Shabu, a slang term for the drug methamphetamine used in Japan, Hong Kong, the Philippines, Malaysia and Indonesia. Ya ba, also called shabu (Philippines), is a pill with a mixture of methamphetamine and caffeine that is prevalent throughout Asia. Shabu-shabu, a well-known Japanese nabe stew, is a dish that can be shared with friends and family. Traditionally, it is made in a sharing pot placed in the center of a table and is enjoyed both in homes and in restaurants.
Shabu-shabu contains ingredients such as thinly sliced wagyu beef, pork, tofu and fresh vegetables that cook quickly in a simmered soup. The different dipping sauces add flavor to the ingredients. As for Japanese food, shabu-shabu is a fairly recent addition. While ordinary pots have been cropping up on tables in Asia for longer than anyone can remember, the distinctly Japanese configuration known as shabu-shabu began in the 1950s in Osaka.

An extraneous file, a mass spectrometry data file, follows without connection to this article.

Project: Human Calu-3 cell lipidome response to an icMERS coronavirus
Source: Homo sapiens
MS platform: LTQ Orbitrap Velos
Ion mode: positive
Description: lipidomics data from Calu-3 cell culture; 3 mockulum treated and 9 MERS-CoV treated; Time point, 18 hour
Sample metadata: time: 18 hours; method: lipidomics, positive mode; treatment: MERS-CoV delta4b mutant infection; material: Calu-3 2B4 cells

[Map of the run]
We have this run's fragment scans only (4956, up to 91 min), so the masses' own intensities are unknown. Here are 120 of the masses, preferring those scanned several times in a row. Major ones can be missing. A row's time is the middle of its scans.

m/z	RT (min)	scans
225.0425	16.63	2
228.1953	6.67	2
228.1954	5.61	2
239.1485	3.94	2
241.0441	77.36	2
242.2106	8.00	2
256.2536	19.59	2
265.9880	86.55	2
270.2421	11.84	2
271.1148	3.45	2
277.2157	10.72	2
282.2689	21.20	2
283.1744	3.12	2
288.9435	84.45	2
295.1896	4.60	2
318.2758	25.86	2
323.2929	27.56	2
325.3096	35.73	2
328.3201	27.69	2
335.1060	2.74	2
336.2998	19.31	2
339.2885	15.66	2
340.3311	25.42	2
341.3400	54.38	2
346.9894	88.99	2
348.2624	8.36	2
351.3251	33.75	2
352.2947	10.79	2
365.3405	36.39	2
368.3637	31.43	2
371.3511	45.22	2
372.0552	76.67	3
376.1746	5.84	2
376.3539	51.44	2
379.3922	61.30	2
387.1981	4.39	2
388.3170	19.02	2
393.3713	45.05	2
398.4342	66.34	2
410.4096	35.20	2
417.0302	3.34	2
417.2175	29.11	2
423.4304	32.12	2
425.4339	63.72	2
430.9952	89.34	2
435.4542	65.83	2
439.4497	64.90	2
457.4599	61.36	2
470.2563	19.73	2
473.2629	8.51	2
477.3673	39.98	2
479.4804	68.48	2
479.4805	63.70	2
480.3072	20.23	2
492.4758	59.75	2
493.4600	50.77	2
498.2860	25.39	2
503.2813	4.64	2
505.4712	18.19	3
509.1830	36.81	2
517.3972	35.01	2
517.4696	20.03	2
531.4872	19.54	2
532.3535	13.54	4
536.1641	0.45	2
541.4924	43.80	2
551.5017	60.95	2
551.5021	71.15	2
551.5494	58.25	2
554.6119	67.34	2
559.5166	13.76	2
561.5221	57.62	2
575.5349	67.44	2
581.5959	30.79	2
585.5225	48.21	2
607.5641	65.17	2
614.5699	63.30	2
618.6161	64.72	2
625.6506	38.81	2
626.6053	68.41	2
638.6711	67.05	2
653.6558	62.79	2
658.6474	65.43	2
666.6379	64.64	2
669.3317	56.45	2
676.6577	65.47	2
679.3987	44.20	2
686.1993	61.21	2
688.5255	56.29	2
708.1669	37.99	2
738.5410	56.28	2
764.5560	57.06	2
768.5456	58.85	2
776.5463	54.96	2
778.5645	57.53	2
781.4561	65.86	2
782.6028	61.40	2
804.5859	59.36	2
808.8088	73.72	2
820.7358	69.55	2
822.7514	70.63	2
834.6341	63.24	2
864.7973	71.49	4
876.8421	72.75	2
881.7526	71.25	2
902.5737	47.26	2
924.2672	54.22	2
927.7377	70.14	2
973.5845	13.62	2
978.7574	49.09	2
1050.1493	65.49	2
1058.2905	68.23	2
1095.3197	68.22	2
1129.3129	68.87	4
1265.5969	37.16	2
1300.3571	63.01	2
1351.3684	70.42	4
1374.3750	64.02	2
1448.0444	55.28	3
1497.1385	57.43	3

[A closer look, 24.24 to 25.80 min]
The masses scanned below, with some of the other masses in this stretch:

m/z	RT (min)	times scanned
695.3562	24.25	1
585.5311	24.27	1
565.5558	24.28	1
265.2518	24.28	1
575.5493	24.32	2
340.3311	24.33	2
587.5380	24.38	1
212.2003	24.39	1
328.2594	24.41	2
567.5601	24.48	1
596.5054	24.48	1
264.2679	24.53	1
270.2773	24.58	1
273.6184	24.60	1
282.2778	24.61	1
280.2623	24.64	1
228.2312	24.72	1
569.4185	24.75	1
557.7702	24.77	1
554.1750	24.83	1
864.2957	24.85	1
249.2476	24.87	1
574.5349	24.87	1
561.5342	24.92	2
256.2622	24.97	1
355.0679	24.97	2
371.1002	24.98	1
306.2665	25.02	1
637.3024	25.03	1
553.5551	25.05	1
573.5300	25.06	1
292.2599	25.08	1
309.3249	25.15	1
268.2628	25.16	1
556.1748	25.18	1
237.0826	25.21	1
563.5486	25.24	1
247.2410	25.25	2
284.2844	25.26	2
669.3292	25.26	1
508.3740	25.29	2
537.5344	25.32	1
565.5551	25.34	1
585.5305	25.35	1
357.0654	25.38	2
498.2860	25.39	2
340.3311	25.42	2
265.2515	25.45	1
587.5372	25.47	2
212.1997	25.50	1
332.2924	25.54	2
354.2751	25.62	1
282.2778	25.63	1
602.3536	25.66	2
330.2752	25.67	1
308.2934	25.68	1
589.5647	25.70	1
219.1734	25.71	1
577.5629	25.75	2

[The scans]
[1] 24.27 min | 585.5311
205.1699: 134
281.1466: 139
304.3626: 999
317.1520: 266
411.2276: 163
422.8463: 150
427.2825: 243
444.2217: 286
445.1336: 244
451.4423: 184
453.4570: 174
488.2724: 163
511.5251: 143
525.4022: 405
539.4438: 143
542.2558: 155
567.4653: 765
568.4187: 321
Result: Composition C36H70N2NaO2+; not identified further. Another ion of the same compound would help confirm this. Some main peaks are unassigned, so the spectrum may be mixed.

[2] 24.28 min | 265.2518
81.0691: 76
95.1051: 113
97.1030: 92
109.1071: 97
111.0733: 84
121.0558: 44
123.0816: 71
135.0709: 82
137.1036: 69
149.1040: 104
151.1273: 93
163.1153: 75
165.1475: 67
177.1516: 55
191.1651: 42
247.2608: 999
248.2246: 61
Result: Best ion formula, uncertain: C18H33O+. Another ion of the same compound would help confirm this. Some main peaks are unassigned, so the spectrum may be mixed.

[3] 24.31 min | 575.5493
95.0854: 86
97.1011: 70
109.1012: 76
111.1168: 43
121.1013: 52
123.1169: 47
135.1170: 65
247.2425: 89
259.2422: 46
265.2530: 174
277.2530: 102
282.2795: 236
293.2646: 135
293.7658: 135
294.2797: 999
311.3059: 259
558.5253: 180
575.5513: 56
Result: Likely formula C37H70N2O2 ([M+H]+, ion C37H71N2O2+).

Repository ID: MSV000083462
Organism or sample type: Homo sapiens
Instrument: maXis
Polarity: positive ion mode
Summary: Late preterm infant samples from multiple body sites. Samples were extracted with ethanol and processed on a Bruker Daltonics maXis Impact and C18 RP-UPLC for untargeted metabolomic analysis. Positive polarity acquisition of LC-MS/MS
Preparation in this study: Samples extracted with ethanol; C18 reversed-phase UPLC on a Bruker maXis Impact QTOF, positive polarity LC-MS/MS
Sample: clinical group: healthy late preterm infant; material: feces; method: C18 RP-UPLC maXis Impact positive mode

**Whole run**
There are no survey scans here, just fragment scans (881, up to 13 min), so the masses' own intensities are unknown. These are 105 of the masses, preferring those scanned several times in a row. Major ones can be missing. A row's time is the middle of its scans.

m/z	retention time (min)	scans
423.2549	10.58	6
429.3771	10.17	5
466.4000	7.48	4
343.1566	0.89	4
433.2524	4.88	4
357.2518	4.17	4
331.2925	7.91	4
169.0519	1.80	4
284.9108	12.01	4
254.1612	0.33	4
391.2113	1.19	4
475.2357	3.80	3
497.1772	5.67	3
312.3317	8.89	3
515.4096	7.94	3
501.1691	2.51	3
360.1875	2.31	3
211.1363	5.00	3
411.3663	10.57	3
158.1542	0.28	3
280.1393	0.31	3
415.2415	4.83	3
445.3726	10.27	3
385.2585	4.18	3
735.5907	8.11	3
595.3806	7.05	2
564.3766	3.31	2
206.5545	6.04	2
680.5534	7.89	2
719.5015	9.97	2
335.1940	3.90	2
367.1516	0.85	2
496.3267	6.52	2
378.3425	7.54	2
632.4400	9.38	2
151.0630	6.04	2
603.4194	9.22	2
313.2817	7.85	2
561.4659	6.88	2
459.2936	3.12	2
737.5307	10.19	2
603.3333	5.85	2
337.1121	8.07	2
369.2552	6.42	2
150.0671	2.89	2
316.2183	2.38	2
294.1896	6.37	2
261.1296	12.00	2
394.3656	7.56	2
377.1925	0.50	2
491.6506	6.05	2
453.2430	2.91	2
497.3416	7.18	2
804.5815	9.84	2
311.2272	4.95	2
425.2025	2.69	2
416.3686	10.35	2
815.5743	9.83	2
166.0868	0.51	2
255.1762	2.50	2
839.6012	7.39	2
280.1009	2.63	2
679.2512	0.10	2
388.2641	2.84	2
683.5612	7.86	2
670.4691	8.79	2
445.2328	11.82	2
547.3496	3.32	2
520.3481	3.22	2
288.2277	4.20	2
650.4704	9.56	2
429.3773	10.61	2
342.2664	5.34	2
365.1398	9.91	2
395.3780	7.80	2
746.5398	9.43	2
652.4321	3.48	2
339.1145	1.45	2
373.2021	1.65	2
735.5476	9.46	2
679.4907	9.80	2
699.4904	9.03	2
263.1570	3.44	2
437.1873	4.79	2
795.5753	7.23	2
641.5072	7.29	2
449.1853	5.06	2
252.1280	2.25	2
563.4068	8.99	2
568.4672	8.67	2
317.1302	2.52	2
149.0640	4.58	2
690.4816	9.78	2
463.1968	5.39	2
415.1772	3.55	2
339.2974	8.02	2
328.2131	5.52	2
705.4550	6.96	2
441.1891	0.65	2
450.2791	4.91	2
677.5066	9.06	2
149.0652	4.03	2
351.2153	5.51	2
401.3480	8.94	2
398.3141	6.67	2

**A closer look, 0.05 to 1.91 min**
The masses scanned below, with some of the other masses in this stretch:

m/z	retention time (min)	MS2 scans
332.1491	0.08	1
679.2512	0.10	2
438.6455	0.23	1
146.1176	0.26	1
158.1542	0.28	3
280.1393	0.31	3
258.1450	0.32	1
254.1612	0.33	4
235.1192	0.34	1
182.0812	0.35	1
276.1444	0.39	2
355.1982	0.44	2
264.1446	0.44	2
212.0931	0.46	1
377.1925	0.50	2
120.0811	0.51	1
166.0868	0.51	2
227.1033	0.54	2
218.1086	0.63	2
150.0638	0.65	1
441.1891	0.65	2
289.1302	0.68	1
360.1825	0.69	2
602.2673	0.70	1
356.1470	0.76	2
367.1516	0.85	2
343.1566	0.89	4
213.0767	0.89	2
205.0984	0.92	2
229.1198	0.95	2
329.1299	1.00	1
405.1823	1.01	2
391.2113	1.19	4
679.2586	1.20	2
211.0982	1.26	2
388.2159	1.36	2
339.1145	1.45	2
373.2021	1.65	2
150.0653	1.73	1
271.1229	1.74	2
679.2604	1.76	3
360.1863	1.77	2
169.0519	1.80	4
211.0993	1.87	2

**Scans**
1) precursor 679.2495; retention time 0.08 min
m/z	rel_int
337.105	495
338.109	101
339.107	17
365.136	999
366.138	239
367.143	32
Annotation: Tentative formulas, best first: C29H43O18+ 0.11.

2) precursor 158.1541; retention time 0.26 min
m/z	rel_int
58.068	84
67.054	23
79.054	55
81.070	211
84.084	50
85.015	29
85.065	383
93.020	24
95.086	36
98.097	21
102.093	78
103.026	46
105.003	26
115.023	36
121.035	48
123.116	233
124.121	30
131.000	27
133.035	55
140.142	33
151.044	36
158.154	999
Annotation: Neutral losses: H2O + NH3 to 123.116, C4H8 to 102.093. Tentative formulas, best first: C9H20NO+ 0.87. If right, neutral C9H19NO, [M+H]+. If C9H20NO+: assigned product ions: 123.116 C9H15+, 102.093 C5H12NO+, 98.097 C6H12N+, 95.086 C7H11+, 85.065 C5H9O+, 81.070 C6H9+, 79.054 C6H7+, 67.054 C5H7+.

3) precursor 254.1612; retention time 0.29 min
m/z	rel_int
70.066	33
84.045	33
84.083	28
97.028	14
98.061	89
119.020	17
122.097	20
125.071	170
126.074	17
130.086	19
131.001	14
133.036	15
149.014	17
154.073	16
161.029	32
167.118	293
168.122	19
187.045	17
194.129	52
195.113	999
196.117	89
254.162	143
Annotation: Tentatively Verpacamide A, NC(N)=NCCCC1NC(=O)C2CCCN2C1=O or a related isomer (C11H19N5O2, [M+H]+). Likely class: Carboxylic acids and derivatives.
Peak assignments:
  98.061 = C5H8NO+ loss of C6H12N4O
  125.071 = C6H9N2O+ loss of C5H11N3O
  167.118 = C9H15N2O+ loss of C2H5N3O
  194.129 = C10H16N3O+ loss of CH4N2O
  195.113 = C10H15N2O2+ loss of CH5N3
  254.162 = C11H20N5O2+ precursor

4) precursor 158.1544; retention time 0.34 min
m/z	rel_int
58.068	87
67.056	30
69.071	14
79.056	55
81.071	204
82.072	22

It seems that a certain restaurateur tried a bit of reverse engineering, creating a minimalist, homemade dining experience in which customers would gather around a steaming pot and cook their own bite-sized bites at will. The name “shabu-shabu” is an onomatopoeia, which imitates the sound while gently shaking the meat from side to side to cook it. With its focus on quality ingredients and its intimate, practical cooking style, shabu-shabu remains a favorite in restaurants and homes across the country. What is Shabu-shabu? Simply put, this mysteriously named dish is a popular style of nabemono, or Japanese hot pot, which includes thin slices such as tender meat paper and fresh vegetables cooked together in a large, open pot.
Unlike other types of hot pots, where ingredients are cooked together before serving, shabu-shabu ingredients are served raw and cooked next to the table during the meal, similar to fondue.